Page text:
Articles , Author of the Month The Bible and the Kuran speak of Moses being born in Egypt, brought up in the pharaonic royal palace, and leading the Israelites in their Exodus to Canaan. In historical terms, when did Moses live, and who was the pharaoh of Oppression? Now that archaeologists have been able to uncover the mysteries of ancient history, we need to find answers to these questions. Egyptian born Ahmed Osman, believes that he has been able to find the answers for these questions which bewildered scholars for centuries. During his reign, the Pharaoh Akhenaten was able to abolish the complex pantheon of the ancient Egyptian religion and replace it with a single God, Aten, who had no image or form.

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A reinterpretation of biblical and Egyptian history that shows Moses and the Pharaoh Akhenaten to be one and the same. During his reign, the Pharaoh Akhenaten was able to abolish the complex pantheon of the ancient Egyptian religion and replace it with a single god, the Aten, who had no image or form.

Now Ahmed Osman, using recent archaeological discoveries and historical documents, contends that Akhenaten and Moses were one and the same man. Retreating to the Sinai with his Egyptian and Israelite supporters, he died out of the sight of his followers, presumably at the hands of Seti I, after an unsuccessful attempt to regain his throne.

Osman reveals the Egyptian components in the monotheism preached by Moses as well as his use of Egyptian royal ritual and Egyptian religious expression. Apart from a rather muddled chronology at the start of the Book of Exodus, the story of Moses it tells is quite straightforward.

However, the picture changes when we examine other holy books and the work of Manetho, the third century BC native Egyptian historian, which was subsequently transmitted by the Jewish historian, Flavius Josephus. While we know from the Old Testament that Moses was brought up in the royal palace, it does not suggest that he ever succeeded to the throne.

One of the details is that Moses was a king. However, at about the age of eighteen he was forced to flee from Egypt after, on a visit to Goshen, he came across an Egyptian smiting one of his Israelite brethren and slew him. The Talmud goes on to relate that, at about this time, there was a rebellion against the King of Ethiopia. He strengthened the walls of the capital, built huge fortresses and dug ditches and pits between the city and the nearby river.

On his return the Ethiopian king was astonished to see all these fortifications, which he thought were defences against a possible attack by an enemy. One of the soldiers who fought on the side of the king, according to the Talmud story, was Moses, who, after fleeing from Egypt, had made his way not to Midian in Sinai, as the Old Testament says, but to Ethiopia.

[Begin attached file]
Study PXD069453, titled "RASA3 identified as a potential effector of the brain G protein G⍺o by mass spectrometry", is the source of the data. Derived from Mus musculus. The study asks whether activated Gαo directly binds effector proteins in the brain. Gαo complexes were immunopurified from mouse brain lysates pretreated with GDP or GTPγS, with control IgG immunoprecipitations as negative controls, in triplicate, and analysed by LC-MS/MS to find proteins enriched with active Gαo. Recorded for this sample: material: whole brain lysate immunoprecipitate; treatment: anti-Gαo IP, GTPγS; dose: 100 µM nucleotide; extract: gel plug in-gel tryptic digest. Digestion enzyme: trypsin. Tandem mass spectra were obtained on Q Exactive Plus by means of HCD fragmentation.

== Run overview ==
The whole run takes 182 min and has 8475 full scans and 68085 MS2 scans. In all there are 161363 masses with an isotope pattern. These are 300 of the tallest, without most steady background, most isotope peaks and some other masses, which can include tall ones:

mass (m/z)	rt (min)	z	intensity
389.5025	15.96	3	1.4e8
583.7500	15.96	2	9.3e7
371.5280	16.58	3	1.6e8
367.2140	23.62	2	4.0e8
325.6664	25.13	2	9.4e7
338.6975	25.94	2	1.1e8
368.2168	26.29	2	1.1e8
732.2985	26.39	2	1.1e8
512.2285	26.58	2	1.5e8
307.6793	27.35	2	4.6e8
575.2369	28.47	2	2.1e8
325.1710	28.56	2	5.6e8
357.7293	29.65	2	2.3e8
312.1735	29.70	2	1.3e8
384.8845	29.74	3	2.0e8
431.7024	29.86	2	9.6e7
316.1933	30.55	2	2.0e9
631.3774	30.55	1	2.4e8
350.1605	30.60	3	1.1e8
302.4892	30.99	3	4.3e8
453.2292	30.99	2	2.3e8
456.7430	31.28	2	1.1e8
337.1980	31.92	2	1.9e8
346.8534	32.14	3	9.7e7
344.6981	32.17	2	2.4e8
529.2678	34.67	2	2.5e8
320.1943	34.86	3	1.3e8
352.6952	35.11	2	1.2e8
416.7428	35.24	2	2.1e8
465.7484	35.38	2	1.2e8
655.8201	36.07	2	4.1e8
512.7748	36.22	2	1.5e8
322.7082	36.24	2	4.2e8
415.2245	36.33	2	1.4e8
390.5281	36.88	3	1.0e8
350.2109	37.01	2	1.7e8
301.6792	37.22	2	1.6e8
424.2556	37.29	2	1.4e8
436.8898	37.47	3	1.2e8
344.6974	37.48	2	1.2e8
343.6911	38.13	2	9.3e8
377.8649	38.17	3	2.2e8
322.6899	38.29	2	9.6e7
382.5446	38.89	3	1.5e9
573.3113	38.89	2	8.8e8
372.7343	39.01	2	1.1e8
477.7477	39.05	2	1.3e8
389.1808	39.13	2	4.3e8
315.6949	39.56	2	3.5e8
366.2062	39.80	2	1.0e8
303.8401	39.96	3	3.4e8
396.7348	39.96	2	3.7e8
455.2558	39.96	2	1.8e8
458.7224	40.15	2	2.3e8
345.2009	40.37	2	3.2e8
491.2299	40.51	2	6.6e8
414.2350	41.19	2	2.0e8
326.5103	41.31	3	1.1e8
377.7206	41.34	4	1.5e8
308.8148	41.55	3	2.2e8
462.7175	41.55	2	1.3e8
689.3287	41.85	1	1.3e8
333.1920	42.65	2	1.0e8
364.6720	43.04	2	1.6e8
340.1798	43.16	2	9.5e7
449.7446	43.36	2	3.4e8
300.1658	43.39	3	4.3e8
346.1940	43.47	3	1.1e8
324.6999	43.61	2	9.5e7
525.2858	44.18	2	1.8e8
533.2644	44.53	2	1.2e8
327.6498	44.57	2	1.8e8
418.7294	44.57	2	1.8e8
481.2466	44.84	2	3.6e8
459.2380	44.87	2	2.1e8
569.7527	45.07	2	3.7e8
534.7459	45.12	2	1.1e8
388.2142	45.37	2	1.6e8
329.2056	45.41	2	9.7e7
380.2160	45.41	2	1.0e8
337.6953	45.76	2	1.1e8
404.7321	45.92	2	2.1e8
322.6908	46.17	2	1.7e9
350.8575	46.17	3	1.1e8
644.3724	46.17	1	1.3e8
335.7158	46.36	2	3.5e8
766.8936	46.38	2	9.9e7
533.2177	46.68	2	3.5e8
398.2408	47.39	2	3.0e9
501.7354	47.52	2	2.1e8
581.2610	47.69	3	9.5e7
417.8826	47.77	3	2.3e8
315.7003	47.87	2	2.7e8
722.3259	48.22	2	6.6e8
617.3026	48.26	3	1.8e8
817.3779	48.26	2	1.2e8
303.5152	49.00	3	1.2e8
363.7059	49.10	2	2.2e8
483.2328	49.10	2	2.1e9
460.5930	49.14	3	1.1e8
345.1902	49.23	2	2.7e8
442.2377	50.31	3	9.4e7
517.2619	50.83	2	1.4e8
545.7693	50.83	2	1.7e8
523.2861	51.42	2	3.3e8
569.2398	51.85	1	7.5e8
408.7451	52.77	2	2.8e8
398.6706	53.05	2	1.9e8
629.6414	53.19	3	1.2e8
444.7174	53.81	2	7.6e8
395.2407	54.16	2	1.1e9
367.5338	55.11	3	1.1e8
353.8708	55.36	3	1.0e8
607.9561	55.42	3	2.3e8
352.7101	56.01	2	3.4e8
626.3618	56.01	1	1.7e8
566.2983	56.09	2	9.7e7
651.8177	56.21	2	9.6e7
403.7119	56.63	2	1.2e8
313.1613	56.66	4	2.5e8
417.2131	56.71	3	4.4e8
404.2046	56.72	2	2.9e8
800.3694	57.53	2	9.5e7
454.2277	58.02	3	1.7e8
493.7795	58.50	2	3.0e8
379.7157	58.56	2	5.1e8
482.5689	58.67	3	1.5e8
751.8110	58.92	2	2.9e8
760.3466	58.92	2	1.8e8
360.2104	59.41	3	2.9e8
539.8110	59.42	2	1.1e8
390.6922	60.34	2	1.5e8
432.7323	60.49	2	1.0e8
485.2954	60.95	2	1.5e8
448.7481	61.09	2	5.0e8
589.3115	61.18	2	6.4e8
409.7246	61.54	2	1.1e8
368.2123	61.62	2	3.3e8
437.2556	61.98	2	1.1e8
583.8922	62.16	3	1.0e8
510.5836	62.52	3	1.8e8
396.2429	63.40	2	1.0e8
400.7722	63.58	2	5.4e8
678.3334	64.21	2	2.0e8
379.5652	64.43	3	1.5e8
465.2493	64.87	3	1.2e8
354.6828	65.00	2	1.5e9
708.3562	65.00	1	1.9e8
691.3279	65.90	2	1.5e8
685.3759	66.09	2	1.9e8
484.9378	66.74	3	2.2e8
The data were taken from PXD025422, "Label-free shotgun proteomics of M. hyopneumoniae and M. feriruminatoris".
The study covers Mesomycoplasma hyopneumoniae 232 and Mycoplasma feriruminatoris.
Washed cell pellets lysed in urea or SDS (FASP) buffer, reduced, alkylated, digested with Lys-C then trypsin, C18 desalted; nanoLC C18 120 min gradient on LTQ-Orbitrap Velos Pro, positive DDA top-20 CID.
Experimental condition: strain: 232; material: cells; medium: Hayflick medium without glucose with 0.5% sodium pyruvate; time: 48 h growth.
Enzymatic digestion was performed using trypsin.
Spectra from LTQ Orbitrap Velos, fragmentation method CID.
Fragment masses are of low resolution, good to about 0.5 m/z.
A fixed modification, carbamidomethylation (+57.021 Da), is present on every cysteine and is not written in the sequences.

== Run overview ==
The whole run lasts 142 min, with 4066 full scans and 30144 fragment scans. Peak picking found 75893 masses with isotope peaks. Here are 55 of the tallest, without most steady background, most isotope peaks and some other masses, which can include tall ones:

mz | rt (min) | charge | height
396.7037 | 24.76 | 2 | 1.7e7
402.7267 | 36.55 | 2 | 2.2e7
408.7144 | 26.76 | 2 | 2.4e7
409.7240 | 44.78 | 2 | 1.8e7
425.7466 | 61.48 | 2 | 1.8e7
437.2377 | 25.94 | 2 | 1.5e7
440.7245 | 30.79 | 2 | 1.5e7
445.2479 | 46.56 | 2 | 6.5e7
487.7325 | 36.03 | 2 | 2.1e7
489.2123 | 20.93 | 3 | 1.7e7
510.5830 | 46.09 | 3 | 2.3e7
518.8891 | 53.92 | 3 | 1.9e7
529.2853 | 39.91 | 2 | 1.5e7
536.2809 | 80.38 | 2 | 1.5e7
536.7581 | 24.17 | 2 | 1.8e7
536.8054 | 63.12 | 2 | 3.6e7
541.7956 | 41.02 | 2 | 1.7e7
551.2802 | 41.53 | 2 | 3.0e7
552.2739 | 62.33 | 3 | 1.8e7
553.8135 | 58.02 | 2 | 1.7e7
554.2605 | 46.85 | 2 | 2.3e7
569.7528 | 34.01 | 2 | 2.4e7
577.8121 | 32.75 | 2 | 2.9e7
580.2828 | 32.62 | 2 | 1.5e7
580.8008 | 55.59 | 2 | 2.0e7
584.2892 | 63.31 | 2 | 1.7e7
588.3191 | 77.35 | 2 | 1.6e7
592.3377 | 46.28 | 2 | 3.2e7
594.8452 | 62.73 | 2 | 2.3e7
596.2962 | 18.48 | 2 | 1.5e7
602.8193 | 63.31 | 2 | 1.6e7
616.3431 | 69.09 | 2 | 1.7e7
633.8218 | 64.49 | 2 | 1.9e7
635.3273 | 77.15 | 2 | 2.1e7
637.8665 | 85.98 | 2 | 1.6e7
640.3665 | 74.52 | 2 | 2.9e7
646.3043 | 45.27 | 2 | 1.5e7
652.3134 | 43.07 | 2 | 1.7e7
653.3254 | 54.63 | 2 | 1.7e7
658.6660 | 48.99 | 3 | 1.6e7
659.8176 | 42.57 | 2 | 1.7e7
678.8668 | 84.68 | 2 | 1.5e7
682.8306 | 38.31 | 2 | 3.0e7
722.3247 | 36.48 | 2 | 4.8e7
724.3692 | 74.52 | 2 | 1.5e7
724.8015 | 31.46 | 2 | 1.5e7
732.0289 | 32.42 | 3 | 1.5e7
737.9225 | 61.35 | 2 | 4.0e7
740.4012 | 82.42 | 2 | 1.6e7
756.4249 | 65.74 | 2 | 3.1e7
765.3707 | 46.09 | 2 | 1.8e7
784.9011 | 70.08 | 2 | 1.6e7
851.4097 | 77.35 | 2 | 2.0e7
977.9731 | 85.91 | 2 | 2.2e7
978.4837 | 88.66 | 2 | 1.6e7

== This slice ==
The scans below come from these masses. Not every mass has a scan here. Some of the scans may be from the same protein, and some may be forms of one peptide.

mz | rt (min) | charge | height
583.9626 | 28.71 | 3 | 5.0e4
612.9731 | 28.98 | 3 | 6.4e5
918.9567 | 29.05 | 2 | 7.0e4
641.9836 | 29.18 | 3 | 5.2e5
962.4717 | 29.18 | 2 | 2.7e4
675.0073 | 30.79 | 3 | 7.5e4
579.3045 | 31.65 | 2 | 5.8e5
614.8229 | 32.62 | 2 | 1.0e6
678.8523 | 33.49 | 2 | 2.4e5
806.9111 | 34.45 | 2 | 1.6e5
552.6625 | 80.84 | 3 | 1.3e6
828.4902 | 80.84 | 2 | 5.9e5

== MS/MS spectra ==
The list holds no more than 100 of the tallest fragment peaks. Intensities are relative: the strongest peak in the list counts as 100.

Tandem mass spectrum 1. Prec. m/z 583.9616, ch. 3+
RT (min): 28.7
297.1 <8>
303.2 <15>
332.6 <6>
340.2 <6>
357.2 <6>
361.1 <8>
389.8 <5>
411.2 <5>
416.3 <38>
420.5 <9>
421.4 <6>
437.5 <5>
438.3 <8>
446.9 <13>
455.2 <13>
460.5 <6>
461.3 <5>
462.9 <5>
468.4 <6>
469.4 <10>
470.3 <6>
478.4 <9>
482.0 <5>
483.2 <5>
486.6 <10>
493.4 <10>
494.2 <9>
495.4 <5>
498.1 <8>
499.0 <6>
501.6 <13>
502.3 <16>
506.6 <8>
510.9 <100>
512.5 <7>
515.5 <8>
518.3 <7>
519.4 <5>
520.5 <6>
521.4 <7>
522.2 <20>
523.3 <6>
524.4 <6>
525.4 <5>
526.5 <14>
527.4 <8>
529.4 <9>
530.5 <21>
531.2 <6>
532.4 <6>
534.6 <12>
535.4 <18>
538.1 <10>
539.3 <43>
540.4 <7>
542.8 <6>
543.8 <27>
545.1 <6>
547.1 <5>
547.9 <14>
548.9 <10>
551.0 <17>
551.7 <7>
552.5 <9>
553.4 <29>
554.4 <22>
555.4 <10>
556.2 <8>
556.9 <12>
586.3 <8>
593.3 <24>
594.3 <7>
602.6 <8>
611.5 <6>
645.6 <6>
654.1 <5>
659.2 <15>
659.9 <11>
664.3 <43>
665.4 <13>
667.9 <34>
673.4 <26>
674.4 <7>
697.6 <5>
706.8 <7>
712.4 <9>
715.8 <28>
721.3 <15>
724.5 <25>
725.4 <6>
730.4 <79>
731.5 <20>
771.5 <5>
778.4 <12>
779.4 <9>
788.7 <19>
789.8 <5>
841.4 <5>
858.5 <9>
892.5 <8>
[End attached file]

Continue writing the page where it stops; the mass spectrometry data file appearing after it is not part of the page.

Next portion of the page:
He became a great favourite with the Ethiopian ruler and his companions with the result that, when the king died, this inner circle appointed Moses as their new king and leader. And the Ethiopians placed Moses upon their throne and set the crown of State upon his head, and they gave him the widow of their king for a wife.

But the Queen of Ethiopia, Adonith [Aten-it in Egyptian], who wished her own son by the dead king to rule, said to the people: "Why should this stranger continue to rule over you? And the people of Ethiopia made him many rich presents, and dismissed him with great honours. He was also considered the King of Israel during the sojourn in the desert.

They can hardly have invented them and, indeed, had no reason to do so. Like the accounts of the historian Manetho, the Talmudic stories contain many distortions and accretions arising from the fact that they were transmitted orally for a long time before finally being set down in writing. Yet one can sense that behind the myths there must have lain genuine historical events that had been suppressed from the official accounts of both Egypt and Israel, but had survived in the memories of the generations.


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For the Moroccan politician, see Ahmed Osman politician. He has put forward a number of theories, some revisionist in nature, about Ancient Egypt and the origins of Judaism and Christianity. In this claim provided the basis for his first book, Stranger in the Valley of the Kings. Osman identified the Semitic -born Egyptian official Joseph with the Egyptian official Yuya , and asserted the identification of Hebrew liberator Moses with the Egyptian pharaoh Akhenaten. Ahmed Osman has also claimed that Moses and Akhenaten were the same person, supporting his belief by interpreting aspects of biblical and Egyptian history. He alleges that Atenism can be considered monotheistic and related to Judaism , and includes other similarities, including a ban on idol worship and the similarity of the name Aten to the Hebrew Adon, or "Lord".


Ahmed Osman (author)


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